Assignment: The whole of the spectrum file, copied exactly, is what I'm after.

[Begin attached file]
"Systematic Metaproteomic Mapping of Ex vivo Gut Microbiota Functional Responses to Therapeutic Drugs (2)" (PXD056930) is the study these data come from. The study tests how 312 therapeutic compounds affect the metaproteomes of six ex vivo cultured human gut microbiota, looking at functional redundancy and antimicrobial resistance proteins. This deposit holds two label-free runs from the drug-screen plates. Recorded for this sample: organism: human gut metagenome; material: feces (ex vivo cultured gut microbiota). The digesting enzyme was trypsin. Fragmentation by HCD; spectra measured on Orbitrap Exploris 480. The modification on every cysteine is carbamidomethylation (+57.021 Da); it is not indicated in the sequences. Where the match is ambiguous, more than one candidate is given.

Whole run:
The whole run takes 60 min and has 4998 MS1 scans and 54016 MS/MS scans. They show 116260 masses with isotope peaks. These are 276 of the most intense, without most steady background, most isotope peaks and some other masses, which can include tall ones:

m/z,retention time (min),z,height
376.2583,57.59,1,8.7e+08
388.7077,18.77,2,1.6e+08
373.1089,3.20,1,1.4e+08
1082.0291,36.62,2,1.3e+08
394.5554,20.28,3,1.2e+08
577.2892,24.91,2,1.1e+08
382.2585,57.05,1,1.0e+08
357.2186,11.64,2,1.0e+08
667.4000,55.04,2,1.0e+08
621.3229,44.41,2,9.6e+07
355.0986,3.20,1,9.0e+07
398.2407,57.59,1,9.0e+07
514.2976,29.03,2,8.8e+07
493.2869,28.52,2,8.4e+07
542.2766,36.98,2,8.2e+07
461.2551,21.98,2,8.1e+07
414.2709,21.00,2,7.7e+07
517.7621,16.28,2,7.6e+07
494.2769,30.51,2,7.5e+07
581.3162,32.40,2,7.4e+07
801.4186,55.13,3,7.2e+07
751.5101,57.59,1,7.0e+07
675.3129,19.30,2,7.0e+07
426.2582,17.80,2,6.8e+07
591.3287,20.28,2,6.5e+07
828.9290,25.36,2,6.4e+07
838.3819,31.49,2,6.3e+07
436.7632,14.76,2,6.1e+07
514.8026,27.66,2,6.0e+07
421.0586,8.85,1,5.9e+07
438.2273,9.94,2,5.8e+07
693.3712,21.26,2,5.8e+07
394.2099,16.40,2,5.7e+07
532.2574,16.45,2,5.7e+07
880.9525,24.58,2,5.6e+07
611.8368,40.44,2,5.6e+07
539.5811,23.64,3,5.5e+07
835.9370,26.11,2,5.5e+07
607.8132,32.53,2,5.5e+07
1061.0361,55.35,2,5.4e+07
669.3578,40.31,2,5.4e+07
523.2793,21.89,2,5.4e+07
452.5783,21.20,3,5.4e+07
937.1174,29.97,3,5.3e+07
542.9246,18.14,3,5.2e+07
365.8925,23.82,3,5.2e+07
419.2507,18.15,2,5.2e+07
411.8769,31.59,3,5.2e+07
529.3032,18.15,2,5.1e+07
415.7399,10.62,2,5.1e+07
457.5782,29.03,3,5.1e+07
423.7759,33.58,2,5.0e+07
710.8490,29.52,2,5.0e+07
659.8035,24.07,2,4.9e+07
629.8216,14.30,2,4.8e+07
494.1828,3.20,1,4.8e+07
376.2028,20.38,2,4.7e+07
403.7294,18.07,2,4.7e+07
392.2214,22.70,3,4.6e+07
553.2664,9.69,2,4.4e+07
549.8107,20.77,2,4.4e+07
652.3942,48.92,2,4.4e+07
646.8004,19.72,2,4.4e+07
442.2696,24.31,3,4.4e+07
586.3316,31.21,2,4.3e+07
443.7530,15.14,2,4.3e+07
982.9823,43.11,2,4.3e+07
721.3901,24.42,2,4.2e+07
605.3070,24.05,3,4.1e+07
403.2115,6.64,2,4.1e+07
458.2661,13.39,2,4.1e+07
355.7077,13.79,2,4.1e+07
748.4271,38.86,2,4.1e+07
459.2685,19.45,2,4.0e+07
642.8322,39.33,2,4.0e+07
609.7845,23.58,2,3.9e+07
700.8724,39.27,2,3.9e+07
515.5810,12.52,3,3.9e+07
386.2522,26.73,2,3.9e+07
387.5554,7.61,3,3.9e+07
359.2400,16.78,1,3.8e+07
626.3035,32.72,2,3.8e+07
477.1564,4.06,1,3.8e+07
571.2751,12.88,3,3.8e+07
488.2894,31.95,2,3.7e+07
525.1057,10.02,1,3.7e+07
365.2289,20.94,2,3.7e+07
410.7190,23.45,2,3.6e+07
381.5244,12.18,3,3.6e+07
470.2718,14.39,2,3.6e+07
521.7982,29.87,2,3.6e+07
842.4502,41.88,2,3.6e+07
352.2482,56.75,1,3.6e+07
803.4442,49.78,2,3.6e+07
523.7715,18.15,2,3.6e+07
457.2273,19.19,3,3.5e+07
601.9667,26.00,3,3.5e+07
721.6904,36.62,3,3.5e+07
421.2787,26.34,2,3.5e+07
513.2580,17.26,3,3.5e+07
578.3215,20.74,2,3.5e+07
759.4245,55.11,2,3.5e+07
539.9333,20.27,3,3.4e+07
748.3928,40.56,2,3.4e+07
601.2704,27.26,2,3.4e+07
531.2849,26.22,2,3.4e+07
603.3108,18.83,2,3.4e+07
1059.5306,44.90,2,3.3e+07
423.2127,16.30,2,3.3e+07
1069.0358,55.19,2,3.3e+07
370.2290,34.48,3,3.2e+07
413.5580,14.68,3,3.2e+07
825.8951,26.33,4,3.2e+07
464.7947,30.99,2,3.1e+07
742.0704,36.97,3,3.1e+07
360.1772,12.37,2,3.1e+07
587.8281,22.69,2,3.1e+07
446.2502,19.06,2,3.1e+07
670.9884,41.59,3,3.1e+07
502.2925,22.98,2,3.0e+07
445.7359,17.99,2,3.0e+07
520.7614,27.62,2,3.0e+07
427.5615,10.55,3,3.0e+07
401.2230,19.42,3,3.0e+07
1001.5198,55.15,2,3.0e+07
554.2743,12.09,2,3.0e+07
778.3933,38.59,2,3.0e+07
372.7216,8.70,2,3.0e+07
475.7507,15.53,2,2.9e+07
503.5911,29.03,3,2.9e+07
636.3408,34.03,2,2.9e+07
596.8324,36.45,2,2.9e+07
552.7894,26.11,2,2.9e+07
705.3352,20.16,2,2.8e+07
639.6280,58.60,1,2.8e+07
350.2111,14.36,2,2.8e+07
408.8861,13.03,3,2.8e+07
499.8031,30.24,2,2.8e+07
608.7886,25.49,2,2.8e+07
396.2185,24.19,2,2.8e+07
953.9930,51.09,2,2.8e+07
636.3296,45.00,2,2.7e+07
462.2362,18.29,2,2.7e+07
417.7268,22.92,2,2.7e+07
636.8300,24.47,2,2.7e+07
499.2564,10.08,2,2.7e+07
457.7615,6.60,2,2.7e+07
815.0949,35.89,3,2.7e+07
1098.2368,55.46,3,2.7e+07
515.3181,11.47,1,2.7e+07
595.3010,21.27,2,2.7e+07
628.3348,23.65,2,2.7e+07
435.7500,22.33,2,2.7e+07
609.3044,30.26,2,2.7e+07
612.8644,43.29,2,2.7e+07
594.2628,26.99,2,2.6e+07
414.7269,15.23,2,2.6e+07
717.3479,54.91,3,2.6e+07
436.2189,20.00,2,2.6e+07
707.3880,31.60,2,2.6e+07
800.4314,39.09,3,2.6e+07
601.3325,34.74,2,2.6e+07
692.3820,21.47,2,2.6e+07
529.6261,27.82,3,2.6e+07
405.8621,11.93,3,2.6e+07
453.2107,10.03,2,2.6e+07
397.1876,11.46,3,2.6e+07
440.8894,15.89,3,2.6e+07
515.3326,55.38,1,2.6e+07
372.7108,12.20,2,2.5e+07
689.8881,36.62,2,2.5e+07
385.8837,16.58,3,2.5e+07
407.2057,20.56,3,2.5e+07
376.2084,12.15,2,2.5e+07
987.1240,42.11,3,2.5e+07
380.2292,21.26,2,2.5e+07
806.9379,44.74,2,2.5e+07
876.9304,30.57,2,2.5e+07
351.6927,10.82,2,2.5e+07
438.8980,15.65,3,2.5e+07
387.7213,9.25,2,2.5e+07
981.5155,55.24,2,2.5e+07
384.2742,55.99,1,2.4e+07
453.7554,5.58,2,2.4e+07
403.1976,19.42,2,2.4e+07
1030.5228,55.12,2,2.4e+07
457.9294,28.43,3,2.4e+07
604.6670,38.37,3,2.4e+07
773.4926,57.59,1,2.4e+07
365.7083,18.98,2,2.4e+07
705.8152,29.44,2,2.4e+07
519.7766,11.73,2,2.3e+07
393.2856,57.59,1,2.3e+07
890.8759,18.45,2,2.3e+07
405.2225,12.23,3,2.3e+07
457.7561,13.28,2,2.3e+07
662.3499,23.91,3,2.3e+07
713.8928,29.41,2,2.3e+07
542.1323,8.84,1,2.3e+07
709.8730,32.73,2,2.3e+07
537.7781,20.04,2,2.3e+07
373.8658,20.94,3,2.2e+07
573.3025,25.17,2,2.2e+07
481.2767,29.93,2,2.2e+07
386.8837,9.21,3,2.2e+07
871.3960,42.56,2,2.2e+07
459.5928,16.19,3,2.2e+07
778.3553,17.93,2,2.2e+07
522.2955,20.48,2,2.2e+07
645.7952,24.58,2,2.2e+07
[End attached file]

"Systematic Metaproteomic Mapping of Ex vivo Gut Microbiota Functional Responses to Therapeutic Drugs (2)" (PXD056930) is the study these data come from. The study tests how 312 therapeutic compounds affect the metaproteomes of six ex vivo cultured human gut microbiota, looking at functional redundancy and antimicrobial resistance proteins. This deposit holds two label-free runs from the drug-screen plates. Recorded for this sample: organism: human gut metagenome; material: feces (ex vivo cultured gut microbiota). The digesting enzyme was trypsin. Fragmentation by HCD; spectra measured on Orbitrap Exploris 480. The modification on every cysteine is carbamidomethylation (+57.021 Da); it is not indicated in the sequences. Where the match is ambiguous, more than one candidate is given.

Whole run:
The whole run takes 60 min and has 4998 MS1 scans and 54016 MS/MS scans. They show 116260 masses with isotope peaks. These are 276 of the most intense, without most steady background, most isotope peaks and some other masses, which can include tall ones:

m/z,retention time (min),z,height
376.2583,57.59,1,8.7e+08
388.7077,18.77,2,1.6e+08
373.1089,3.20,1,1.4e+08
1082.0291,36.62,2,1.3e+08
394.5554,20.28,3,1.2e+08
577.2892,24.91,2,1.1e+08
382.2585,57.05,1,1.0e+08
357.2186,11.64,2,1.0e+08
667.4000,55.04,2,1.0e+08
621.3229,44.41,2,9.6e+07
355.0986,3.20,1,9.0e+07
398.2407,57.59,1,9.0e+07
514.2976,29.03,2,8.8e+07
493.2869,28.52,2,8.4e+07
542.2766,36.98,2,8.2e+07
461.2551,21.98,2,8.1e+07
414.2709,21.00,2,7.7e+07
517.7621,16.28,2,7.6e+07
494.2769,30.51,2,7.5e+07
581.3162,32.40,2,7.4e+07
801.4186,55.13,3,7.2e+07
751.5101,57.59,1,7.0e+07
675.3129,19.30,2,7.0e+07
426.2582,17.80,2,6.8e+07
591.3287,20.28,2,6.5e+07
828.9290,25.36,2,6.4e+07
838.3819,31.49,2,6.3e+07
436.7632,14.76,2,6.1e+07
514.8026,27.66,2,6.0e+07
421.0586,8.85,1,5.9e+07
438.2273,9.94,2,5.8e+07
693.3712,21.26,2,5.8e+07
394.2099,16.40,2,5.7e+07
532.2574,16.45,2,5.7e+07
880.9525,24.58,2,5.6e+07
611.8368,40.44,2,5.6e+07
539.5811,23.64,3,5.5e+07
835.9370,26.11,2,5.5e+07
607.8132,32.53,2,5.5e+07
1061.0361,55.35,2,5.4e+07
669.3578,40.31,2,5.4e+07
523.2793,21.89,2,5.4e+07
452.5783,21.20,3,5.4e+07
937.1174,29.97,3,5.3e+07
542.9246,18.14,3,5.2e+07
365.8925,23.82,3,5.2e+07
419.2507,18.15,2,5.2e+07
411.8769,31.59,3,5.2e+07
529.3032,18.15,2,5.1e+07
415.7399,10.62,2,5.1e+07
457.5782,29.03,3,5.1e+07
423.7759,33.58,2,5.0e+07
710.8490,29.52,2,5.0e+07
659.8035,24.07,2,4.9e+07
629.8216,14.30,2,4.8e+07
494.1828,3.20,1,4.8e+07
376.2028,20.38,2,4.7e+07
403.7294,18.07,2,4.7e+07
392.2214,22.70,3,4.6e+07
553.2664,9.69,2,4.4e+07
549.8107,20.77,2,4.4e+07
652.3942,48.92,2,4.4e+07
646.8004,19.72,2,4.4e+07
442.2696,24.31,3,4.4e+07
586.3316,31.21,2,4.3e+07
443.7530,15.14,2,4.3e+07
982.9823,43.11,2,4.3e+07
721.3901,24.42,2,4.2e+07
605.3070,24.05,3,4.1e+07
403.2115,6.64,2,4.1e+07
458.2661,13.39,2,4.1e+07
355.7077,13.79,2,4.1e+07
748.4271,38.86,2,4.1e+07
459.2685,19.45,2,4.0e+07
642.8322,39.33,2,4.0e+07
609.7845,23.58,2,3.9e+07
700.8724,39.27,2,3.9e+07
515.5810,12.52,3,3.9e+07
386.2522,26.73,2,3.9e+07
387.5554,7.61,3,3.9e+07
359.2400,16.78,1,3.8e+07
626.3035,32.72,2,3.8e+07
477.1564,4.06,1,3.8e+07
571.2751,12.88,3,3.8e+07
488.2894,31.95,2,3.7e+07
525.1057,10.02,1,3.7e+07
365.2289,20.94,2,3.7e+07
410.7190,23.45,2,3.6e+07
381.5244,12.18,3,3.6e+07
470.2718,14.39,2,3.6e+07
521.7982,29.87,2,3.6e+07
842.4502,41.88,2,3.6e+07
352.2482,56.75,1,3.6e+07
803.4442,49.78,2,3.6e+07
523.7715,18.15,2,3.6e+07
457.2273,19.19,3,3.5e+07
601.9667,26.00,3,3.5e+07
721.6904,36.62,3,3.5e+07
421.2787,26.34,2,3.5e+07
513.2580,17.26,3,3.5e+07
578.3215,20.74,2,3.5e+07
759.4245,55.11,2,3.5e+07
539.9333,20.27,3,3.4e+07
748.3928,40.56,2,3.4e+07
601.2704,27.26,2,3.4e+07
531.2849,26.22,2,3.4e+07
603.3108,18.83,2,3.4e+07
1059.5306,44.90,2,3.3e+07
423.2127,16.30,2,3.3e+07
1069.0358,55.19,2,3.3e+07
370.2290,34.48,3,3.2e+07
413.5580,14.68,3,3.2e+07
825.8951,26.33,4,3.2e+07
464.7947,30.99,2,3.1e+07
742.0704,36.97,3,3.1e+07
360.1772,12.37,2,3.1e+07
587.8281,22.69,2,3.1e+07
446.2502,19.06,2,3.1e+07
670.9884,41.59,3,3.1e+07
502.2925,22.98,2,3.0e+07
445.7359,17.99,2,3.0e+07
520.7614,27.62,2,3.0e+07
427.5615,10.55,3,3.0e+07
401.2230,19.42,3,3.0e+07
1001.5198,55.15,2,3.0e+07
554.2743,12.09,2,3.0e+07
778.3933,38.59,2,3.0e+07
372.7216,8.70,2,3.0e+07
475.7507,15.53,2,2.9e+07
503.5911,29.03,3,2.9e+07
636.3408,34.03,2,2.9e+07
596.8324,36.45,2,2.9e+07
552.7894,26.11,2,2.9e+07
705.3352,20.16,2,2.8e+07
639.6280,58.60,1,2.8e+07
350.2111,14.36,2,2.8e+07
408.8861,13.03,3,2.8e+07
499.8031,30.24,2,2.8e+07
608.7886,25.49,2,2.8e+07
396.2185,24.19,2,2.8e+07
953.9930,51.09,2,2.8e+07
636.3296,45.00,2,2.7e+07
462.2362,18.29,2,2.7e+07
417.7268,22.92,2,2.7e+07
636.8300,24.47,2,2.7e+07
499.2564,10.08,2,2.7e+07
457.7615,6.60,2,2.7e+07
815.0949,35.89,3,2.7e+07
1098.2368,55.46,3,2.7e+07
515.3181,11.47,1,2.7e+07
595.3010,21.27,2,2.7e+07
628.3348,23.65,2,2.7e+07
435.7500,22.33,2,2.7e+07
609.3044,30.26,2,2.7e+07
612.8644,43.29,2,2.7e+07
594.2628,26.99,2,2.6e+07
414.7269,15.23,2,2.6e+07
717.3479,54.91,3,2.6e+07
436.2189,20.00,2,2.6e+07
707.3880,31.60,2,2.6e+07
800.4314,39.09,3,2.6e+07
601.3325,34.74,2,2.6e+07
692.3820,21.47,2,2.6e+07
529.6261,27.82,3,2.6e+07
405.8621,11.93,3,2.6e+07
453.2107,10.03,2,2.6e+07
397.1876,11.46,3,2.6e+07
440.8894,15.89,3,2.6e+07
515.3326,55.38,1,2.6e+07
372.7108,12.20,2,2.5e+07
689.8881,36.62,2,2.5e+07
385.8837,16.58,3,2.5e+07
407.2057,20.56,3,2.5e+07
376.2084,12.15,2,2.5e+07
987.1240,42.11,3,2.5e+07
380.2292,21.26,2,2.5e+07
806.9379,44.74,2,2.5e+07
876.9304,30.57,2,2.5e+07
351.6927,10.82,2,2.5e+07
438.8980,15.65,3,2.5e+07
387.7213,9.25,2,2.5e+07
981.5155,55.24,2,2.5e+07
384.2742,55.99,1,2.4e+07
453.7554,5.58,2,2.4e+07
403.1976,19.42,2,2.4e+07
1030.5228,55.12,2,2.4e+07
457.9294,28.43,3,2.4e+07
604.6670,38.37,3,2.4e+07
773.4926,57.59,1,2.4e+07
365.7083,18.98,2,2.4e+07
705.8152,29.44,2,2.4e+07
519.7766,11.73,2,2.3e+07
393.2856,57.59,1,2.3e+07
890.8759,18.45,2,2.3e+07
405.2225,12.23,3,2.3e+07
457.7561,13.28,2,2.3e+07
662.3499,23.91,3,2.3e+07
713.8928,29.41,2,2.3e+07
542.1323,8.84,1,2.3e+07
709.8730,32.73,2,2.3e+07
537.7781,20.04,2,2.3e+07
373.8658,20.94,3,2.2e+07
573.3025,25.17,2,2.2e+07
481.2767,29.93,2,2.2e+07
386.8837,9.21,3,2.2e+07
871.3960,42.56,2,2.2e+07
459.5928,16.19,3,2.2e+07
778.3553,17.93,2,2.2e+07
522.2955,20.48,2,2.2e+07
645.7952,24.58,2,2.2e+07